Why Veterans Make Excellent Leaders at Biotech and Medical Device Companies

Written by MVPVets

Military training, whether it be in the Navy, Army, Air Force, or Marine Corps, lends itself to skills that are translate-able to the higher echelons of the corporate world. As a result, more companies should look to this cohort of the workforce, for already developed leadership experience.

We chatted with one of our mentees.

MVPvets chatted with Langley Barth, a Navy veteran now studying for his MBA, to get his take on why those in his cohort have an affinity towards biotech and medical device industries, and how their acquired skills fit into management jobs at these companies. 

People who have served in the armed forces know how to work on teams to accomplish joint goals, thus why there is a natural interest in innovative companies like Ilumina,  Dexcom, or Thermofisher.  Each company develops cutting-edge technologies and performs important research that provides an extreme impact on the future of human health.

Typically, sales,  project management, operations, or supply chain management in the medical device or biotech fields are the natural fits for veterans.  Former military officers are often able to perform the duties of a manager in a civilian job, as managing people is the bulk of their experience in the military. 

“You have experience managing people of different backgrounds, small teams across different departments, and you have to be able to speak intelligently and make time-critical recommendations to your Commanding Officer,” Barth explains.  This multifaceted communications skillset is a common trait of military personnel in leadership positions.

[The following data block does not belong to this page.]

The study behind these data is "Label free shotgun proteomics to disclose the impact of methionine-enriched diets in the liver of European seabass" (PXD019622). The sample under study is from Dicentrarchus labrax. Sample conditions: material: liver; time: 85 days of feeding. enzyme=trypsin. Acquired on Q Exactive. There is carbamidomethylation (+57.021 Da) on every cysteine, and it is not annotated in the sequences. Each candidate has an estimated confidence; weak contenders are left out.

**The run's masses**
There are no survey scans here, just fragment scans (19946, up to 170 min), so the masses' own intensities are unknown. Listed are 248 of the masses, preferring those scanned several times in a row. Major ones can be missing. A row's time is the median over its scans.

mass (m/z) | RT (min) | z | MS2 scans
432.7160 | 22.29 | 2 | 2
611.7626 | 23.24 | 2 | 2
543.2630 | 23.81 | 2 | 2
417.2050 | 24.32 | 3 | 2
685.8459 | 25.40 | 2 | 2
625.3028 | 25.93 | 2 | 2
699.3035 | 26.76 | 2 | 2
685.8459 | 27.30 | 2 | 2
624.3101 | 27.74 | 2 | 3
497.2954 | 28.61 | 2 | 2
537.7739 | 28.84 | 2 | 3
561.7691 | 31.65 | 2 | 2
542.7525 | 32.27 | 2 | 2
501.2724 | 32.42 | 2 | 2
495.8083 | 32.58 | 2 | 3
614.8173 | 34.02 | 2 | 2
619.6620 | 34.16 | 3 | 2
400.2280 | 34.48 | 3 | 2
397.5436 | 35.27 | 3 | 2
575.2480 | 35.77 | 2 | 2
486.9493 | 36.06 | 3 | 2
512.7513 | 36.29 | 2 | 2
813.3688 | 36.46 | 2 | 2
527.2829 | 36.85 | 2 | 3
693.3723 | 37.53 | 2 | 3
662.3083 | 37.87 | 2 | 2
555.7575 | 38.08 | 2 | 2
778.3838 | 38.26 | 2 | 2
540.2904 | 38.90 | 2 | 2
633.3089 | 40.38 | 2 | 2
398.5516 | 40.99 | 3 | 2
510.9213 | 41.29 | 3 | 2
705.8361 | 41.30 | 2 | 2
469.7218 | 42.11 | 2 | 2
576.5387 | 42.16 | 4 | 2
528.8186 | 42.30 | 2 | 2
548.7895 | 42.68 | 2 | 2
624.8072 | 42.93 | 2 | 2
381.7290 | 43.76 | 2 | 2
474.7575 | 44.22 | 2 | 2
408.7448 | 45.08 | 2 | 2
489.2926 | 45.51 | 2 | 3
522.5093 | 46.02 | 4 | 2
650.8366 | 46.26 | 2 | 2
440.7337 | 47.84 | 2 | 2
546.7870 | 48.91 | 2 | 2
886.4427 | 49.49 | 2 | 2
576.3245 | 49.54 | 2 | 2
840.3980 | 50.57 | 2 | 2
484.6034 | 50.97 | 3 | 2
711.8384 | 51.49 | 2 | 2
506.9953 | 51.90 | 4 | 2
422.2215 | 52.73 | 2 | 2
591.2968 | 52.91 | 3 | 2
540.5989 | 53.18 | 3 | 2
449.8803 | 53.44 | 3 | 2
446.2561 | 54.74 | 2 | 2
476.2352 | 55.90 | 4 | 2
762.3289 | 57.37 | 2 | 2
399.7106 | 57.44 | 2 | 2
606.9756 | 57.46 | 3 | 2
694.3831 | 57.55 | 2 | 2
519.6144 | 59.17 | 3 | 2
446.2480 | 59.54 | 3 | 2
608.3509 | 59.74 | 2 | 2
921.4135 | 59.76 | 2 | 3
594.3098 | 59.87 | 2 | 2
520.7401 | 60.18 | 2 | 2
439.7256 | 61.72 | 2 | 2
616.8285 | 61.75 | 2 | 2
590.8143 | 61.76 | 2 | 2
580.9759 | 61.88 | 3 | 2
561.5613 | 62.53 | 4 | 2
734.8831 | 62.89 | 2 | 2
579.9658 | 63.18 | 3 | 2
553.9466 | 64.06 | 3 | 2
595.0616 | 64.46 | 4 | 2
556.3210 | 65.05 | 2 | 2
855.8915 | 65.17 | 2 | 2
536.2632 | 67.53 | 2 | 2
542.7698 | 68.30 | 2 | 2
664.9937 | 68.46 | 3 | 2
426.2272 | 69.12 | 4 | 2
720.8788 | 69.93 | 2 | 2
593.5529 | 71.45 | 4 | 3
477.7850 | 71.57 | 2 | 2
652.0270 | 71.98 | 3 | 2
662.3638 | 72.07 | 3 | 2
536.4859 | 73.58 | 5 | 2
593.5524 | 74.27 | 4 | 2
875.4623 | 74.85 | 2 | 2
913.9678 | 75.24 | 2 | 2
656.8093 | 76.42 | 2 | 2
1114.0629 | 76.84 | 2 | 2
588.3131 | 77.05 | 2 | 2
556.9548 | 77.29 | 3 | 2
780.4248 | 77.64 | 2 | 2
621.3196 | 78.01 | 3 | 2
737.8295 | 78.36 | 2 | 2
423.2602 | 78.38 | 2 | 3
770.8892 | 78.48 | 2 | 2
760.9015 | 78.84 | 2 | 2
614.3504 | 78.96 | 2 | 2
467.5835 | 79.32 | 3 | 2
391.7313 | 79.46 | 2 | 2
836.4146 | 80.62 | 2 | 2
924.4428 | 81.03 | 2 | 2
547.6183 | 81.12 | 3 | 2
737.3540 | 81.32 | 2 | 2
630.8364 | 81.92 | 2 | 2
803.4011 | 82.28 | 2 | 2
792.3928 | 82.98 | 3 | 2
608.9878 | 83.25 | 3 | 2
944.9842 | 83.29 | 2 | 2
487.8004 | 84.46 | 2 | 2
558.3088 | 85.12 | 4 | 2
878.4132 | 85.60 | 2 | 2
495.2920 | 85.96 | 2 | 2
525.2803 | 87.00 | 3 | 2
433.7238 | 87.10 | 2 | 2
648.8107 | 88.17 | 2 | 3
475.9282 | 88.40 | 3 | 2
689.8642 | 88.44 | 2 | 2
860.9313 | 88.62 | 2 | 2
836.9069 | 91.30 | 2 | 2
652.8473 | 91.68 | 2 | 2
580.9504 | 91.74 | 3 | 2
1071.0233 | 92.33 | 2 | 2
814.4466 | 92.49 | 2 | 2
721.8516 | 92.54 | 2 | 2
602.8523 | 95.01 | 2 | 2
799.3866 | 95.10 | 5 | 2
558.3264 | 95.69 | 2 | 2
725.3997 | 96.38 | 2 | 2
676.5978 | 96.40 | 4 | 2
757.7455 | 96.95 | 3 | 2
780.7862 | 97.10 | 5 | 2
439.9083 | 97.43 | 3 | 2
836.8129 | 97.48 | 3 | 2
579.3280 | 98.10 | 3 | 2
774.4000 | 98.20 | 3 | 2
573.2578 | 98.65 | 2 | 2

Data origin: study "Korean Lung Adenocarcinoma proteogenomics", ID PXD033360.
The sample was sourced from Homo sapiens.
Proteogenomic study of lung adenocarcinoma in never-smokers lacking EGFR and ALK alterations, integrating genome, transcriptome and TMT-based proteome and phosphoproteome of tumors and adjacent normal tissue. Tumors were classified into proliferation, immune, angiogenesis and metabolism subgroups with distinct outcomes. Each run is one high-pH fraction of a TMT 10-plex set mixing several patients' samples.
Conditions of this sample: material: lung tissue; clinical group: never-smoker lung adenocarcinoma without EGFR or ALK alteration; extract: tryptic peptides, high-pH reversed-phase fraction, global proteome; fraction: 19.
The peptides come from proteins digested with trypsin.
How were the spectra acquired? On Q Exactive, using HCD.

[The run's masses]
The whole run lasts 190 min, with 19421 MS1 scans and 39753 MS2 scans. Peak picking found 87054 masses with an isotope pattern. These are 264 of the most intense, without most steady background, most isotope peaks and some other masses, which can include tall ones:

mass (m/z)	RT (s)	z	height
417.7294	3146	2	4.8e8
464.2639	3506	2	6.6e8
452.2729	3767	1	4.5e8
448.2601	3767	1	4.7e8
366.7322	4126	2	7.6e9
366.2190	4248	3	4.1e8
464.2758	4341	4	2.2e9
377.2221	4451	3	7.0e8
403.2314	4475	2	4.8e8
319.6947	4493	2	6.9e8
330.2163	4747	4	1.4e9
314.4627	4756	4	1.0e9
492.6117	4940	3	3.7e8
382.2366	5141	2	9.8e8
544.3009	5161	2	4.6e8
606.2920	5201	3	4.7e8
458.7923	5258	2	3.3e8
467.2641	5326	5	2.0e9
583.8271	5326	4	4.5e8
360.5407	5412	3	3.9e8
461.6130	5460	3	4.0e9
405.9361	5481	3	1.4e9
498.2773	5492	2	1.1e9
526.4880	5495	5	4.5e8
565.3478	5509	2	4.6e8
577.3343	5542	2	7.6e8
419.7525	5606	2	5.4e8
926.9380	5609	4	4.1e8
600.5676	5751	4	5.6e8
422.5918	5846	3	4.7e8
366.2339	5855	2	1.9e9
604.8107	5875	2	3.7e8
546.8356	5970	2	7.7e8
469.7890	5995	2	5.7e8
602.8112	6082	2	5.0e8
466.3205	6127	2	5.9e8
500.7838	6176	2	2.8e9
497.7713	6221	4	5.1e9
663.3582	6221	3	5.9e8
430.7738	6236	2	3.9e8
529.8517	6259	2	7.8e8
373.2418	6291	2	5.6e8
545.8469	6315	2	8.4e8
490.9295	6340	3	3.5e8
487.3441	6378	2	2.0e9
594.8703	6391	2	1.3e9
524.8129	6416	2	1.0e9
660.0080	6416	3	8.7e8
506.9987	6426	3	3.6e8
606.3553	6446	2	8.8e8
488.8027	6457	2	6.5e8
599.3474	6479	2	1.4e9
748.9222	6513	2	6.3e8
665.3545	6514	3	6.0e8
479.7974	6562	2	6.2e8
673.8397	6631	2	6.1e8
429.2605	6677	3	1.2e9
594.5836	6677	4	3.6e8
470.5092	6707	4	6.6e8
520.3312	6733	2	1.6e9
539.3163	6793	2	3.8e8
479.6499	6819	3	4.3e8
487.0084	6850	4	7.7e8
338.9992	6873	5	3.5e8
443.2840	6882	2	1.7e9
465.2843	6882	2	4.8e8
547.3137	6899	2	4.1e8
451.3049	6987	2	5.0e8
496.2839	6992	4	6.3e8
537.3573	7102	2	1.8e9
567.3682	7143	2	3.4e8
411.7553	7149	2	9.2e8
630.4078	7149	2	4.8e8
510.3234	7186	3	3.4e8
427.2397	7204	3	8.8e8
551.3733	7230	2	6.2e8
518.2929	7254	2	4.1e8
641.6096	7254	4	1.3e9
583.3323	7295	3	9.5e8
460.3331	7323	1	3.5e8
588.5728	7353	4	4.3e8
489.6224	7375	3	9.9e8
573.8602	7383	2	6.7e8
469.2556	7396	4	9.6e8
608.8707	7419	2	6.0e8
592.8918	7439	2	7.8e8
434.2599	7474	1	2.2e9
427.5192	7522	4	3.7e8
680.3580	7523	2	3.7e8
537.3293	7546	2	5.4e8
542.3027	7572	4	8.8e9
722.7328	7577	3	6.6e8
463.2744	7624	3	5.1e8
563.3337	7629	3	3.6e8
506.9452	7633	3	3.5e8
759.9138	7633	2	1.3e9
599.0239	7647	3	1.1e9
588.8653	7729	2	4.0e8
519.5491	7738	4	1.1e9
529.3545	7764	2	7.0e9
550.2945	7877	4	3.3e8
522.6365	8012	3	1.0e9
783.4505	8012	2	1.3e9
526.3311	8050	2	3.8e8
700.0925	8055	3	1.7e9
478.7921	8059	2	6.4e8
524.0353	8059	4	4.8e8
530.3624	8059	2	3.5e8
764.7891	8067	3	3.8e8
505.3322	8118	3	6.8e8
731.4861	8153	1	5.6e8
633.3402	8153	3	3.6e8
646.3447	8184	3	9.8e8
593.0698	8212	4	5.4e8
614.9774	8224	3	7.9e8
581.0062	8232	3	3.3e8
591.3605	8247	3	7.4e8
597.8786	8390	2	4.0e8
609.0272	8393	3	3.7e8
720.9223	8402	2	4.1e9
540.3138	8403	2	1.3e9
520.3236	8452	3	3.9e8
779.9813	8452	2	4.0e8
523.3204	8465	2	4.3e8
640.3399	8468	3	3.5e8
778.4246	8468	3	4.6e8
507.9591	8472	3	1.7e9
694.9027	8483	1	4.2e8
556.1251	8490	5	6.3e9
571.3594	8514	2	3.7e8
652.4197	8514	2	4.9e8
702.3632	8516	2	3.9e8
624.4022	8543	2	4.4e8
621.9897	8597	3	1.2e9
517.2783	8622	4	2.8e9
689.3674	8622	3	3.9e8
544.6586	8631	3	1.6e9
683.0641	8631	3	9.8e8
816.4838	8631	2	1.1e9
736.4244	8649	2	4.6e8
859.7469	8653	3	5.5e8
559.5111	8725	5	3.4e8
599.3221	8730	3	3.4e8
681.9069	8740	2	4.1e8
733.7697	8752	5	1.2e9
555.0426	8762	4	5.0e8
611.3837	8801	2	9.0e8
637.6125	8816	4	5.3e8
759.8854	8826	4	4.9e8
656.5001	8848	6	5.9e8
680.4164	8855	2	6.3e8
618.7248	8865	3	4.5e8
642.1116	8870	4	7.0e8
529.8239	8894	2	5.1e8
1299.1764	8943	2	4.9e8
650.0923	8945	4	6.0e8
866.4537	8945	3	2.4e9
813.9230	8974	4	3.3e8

Many skills are transferrable to leadership positions.

Think about the responsibilities of a Sales Lead or Sales Manager at any company; they would probably manage a small team of roughly ten people. On top of that, they orchestrate strategy within their region, delegate project tasks properly, be accountable for their team’s mistakes, and relay information back to the CEO. 

This is essentially what being a Naval or Marine Corps officer entails.  “Being on a ship during the COVID 19 Pandemic was a time of true uncertainty.  “Working hand in hand with our medical representatives, we ensured personnel readiness through enforcing masks to be worn on board, reassigning personnel to different berthings to ensure minimum interaction between groups, and staggering meetings and meal times to avoid the spread of germs,” said Barth.  Logistics acumen and excellent communication skills are cultivated here, which is why they translate so well into sales, product, and project management roles.

It is imperative for companies in the biotech and medical device industries to invest in programs that funnel and train veterans and active-duty military into the aforementioned roles. Companies like Johnson & Johnson and B Braun have already done an excellent job at creating veteran-specific programs that train and hire them into certain roles–but we hope to see more companies of all sizes, follow suit. 

Apply today for one-on-one mentorship! If you would like to be a mentor, fill out the application to help a veteran.

<span>WRITTEN BY </span>MVPVets

WRITTEN BY MVPVets

MVPvets inspires veterans to consider a career in the medical device and life science industry, and learn more about the job functions and skills needed for a smooth transition.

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